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Author Topic: Optimize In Camera Jpeg White Balance RGB Histogram For Better ETTR.  (Read 6454 times)

Tim Lookingbill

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This may be old news to some folks here but I just found a way to make the jpeg histogram more useful for ETTR. I tested this out just now just to make sure I could affect my Pentax K200D's individual RGB jpeg histogram display rendered according to white balance setting and exposure.

Just discovered my used 2008 Pentax camera offers an adjustable Custom White balance to make it green, blue, purple, amber etc.

So I set the Custom WB at neutral 5000K/+6 Tint as read in ACR's As Shot and took a shot of my LED display showing a light gray field. As would be expected the incamera individual RGB histograms are all the same shape where the non-clipped highlights line up perfectly between each other. Took another shot of my LED display opening one third stop which had all three highlights slammed and spiked to the right.

Adjusted the Custom WB by moving the color temp color graph map to ALL GREEN and took the shot again using the same exposure that clipped the highlights with the previous neutral WB exposure. Guess what! The RGB histogram highlights weren't slammed and spiked to right. In fact they were nice ant hill shapes with no spikes.

Thought I'ld share this with those who have cameras with an adjustable Custom White balance and individual RGB histograms that reflect the affects of changing exposure and white balance.

Has anyone tried this?

This also could work by setting a custom WB using a color target that would make the green channel even more biased and then go back into the WB color adjust graph map and make it even more green which would give more predictable exposure latitude for ETTR. ACR As Shot WB does show the effects of distorting the in camera WB this way.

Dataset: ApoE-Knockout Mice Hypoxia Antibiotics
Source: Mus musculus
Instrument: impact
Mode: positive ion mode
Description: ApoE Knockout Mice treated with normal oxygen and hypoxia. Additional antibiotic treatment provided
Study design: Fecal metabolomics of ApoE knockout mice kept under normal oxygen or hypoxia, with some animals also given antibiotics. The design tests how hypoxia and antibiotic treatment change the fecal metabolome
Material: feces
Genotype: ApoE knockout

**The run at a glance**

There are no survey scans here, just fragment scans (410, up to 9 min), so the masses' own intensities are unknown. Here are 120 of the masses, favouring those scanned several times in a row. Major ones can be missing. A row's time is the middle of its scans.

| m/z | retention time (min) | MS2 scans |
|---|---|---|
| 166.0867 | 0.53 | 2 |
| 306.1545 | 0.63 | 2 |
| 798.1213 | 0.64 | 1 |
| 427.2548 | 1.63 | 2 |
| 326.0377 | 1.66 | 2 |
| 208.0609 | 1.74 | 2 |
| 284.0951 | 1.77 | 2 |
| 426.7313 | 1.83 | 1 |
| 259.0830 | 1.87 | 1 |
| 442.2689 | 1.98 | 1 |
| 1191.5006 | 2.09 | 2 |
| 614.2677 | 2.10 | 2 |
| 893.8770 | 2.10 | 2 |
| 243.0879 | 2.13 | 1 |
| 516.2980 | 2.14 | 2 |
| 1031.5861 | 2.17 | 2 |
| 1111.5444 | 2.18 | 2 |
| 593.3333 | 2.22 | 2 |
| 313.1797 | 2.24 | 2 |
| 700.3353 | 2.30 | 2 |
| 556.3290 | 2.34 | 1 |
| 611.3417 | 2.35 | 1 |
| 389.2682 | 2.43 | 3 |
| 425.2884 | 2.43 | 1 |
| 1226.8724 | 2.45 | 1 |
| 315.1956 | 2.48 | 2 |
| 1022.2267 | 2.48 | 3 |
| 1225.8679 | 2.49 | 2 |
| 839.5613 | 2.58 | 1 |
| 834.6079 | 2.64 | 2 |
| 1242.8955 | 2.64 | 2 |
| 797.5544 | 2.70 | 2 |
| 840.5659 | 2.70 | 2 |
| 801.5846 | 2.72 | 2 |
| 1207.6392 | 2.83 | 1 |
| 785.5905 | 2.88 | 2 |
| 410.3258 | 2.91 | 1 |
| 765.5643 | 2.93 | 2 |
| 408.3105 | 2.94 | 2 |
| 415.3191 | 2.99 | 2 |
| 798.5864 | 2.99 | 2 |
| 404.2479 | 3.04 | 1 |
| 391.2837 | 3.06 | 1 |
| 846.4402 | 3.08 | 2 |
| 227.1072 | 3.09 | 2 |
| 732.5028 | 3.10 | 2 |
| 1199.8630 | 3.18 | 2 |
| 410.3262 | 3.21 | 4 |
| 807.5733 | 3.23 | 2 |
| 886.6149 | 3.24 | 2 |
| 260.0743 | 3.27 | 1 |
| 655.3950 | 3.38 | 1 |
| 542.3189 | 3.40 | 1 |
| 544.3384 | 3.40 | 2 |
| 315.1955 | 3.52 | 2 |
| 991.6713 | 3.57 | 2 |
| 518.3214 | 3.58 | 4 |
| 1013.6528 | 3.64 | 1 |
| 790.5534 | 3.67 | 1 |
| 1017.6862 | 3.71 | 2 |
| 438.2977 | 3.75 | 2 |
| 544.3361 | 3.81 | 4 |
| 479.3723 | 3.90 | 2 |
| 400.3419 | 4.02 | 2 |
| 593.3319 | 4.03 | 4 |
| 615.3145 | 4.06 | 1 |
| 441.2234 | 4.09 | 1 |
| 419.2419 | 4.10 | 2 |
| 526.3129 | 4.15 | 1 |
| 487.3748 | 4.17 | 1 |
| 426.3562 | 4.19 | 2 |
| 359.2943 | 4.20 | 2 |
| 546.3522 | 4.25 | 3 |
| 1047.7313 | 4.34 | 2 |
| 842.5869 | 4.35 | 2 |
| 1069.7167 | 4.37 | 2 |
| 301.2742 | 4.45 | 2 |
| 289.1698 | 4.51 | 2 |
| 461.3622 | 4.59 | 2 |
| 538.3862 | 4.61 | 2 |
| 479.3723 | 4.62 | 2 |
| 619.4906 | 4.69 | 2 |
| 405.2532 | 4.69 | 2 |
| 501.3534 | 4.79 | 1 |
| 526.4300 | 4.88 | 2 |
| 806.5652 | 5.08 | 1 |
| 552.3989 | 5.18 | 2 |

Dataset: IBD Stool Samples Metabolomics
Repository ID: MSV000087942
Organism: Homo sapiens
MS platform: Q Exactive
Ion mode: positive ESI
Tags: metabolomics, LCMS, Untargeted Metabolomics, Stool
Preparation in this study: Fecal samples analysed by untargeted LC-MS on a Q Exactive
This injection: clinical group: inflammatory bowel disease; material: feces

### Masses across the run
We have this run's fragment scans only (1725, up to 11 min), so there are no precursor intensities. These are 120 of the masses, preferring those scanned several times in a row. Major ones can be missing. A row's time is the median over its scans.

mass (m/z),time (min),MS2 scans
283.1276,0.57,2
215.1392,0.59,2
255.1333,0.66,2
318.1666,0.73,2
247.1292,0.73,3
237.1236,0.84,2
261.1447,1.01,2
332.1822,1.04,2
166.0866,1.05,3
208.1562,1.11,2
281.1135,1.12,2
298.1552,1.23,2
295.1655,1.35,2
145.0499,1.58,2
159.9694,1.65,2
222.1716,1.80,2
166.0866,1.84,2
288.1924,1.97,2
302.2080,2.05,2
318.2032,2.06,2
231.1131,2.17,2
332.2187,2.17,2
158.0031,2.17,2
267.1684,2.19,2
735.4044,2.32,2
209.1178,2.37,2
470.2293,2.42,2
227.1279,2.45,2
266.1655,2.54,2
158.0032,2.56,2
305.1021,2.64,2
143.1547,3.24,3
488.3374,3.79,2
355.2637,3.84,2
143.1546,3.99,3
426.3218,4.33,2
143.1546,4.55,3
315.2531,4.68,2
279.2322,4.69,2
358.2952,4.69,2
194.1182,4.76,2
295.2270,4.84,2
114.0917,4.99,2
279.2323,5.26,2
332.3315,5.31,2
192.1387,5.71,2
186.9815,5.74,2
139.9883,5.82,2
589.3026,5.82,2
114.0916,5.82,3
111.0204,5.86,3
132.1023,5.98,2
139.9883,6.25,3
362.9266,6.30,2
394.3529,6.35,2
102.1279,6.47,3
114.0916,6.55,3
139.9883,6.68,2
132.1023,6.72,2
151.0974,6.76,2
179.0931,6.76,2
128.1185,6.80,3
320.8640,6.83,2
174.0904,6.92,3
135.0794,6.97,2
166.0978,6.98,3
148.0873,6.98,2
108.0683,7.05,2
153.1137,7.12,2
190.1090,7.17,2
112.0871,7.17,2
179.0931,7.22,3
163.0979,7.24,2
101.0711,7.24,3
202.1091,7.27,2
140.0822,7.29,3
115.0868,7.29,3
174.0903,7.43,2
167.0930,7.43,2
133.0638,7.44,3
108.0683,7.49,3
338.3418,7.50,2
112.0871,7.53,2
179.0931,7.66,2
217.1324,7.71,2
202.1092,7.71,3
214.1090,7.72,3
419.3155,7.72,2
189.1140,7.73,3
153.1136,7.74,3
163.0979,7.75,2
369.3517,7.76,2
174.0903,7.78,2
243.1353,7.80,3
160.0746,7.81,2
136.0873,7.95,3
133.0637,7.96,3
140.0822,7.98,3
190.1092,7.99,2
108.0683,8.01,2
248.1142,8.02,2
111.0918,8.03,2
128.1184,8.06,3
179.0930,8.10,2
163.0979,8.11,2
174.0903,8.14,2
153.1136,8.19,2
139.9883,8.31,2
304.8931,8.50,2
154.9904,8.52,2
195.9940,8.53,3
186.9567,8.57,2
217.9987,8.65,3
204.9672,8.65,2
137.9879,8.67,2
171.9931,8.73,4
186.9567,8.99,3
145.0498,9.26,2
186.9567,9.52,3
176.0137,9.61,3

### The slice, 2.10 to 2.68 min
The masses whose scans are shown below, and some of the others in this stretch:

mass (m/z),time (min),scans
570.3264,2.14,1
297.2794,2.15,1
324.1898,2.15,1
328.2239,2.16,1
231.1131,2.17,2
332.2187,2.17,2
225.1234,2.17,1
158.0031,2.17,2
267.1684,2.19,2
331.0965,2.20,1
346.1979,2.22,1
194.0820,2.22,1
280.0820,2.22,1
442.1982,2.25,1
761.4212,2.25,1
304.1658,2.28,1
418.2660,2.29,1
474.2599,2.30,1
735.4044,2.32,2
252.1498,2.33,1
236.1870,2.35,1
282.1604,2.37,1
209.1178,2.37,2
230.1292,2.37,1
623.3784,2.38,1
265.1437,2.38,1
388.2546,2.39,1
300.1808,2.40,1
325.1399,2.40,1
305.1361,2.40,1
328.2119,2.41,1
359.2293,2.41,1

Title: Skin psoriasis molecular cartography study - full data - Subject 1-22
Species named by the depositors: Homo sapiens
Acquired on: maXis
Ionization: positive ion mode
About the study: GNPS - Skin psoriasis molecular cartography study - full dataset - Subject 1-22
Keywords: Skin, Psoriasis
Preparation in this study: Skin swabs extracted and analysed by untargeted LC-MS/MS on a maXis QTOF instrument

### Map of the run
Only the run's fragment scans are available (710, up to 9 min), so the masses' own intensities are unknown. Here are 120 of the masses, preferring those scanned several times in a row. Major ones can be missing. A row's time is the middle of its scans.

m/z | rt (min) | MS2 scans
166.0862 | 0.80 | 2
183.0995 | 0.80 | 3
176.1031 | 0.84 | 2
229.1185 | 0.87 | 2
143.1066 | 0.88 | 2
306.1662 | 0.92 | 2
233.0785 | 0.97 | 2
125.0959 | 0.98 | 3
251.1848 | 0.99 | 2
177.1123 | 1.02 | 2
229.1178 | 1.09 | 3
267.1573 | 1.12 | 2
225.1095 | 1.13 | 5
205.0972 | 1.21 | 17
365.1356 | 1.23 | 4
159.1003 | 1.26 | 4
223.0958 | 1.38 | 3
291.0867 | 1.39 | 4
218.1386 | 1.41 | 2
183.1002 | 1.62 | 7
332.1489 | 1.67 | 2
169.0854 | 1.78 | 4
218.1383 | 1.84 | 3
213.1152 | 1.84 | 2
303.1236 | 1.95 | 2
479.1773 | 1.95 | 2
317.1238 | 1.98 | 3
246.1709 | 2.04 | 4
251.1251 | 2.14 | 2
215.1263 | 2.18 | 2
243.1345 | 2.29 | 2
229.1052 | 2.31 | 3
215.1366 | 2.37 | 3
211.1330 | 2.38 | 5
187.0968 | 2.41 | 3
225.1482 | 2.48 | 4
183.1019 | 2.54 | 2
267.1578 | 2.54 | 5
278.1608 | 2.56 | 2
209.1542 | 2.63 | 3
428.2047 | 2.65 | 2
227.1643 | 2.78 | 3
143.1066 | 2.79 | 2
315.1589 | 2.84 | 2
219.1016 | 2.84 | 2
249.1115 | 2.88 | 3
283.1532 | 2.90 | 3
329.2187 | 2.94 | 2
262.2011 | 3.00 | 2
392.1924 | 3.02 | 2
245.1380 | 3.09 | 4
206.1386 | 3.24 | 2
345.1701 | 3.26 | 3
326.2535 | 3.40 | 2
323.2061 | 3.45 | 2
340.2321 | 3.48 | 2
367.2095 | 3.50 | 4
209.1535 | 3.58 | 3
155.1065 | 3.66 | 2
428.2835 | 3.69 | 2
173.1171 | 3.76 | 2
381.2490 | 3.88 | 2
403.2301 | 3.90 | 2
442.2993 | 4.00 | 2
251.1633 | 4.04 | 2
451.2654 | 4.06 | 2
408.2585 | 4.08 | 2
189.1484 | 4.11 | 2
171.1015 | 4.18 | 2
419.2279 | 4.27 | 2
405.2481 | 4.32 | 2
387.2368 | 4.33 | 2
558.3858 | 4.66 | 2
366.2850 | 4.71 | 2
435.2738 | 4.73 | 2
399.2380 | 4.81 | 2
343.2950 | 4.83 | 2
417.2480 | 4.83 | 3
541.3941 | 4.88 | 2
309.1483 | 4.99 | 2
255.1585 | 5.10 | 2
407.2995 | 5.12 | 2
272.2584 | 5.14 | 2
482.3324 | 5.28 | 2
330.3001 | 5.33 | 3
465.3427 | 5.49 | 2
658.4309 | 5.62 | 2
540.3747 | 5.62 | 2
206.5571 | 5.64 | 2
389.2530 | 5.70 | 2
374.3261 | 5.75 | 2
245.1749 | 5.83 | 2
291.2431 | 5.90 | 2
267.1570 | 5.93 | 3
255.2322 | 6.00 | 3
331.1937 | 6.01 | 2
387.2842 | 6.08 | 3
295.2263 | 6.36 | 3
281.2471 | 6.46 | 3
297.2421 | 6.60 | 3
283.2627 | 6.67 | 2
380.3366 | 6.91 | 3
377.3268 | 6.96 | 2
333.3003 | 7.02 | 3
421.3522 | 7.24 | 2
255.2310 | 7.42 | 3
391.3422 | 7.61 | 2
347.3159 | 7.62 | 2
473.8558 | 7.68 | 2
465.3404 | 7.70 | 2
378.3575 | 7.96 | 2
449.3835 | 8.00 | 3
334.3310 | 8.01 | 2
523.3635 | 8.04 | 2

I did a search on this subject to make sure this wasn't already covered and came up with nothing.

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BAB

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Re: Optimize In Camera Jpeg White Balance RGB Histogram For Better ETTR.
« Reply #1 on: December 17, 2018, 08:34:28 am »

I think you would need RAW histogram by channel view to achieve proper ETTR? Then the camera is not cooking the file output. Your test may only be correct for a given situation of EV.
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digitaldog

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Re: Optimize In Camera Jpeg White Balance RGB Histogram For Better ETTR.
« Reply #2 on: December 17, 2018, 09:22:12 am »

I think you would need RAW histogram by channel view to achieve proper ETTR? Then the camera is not cooking the file output. Your test may only be correct for a given situation of EV.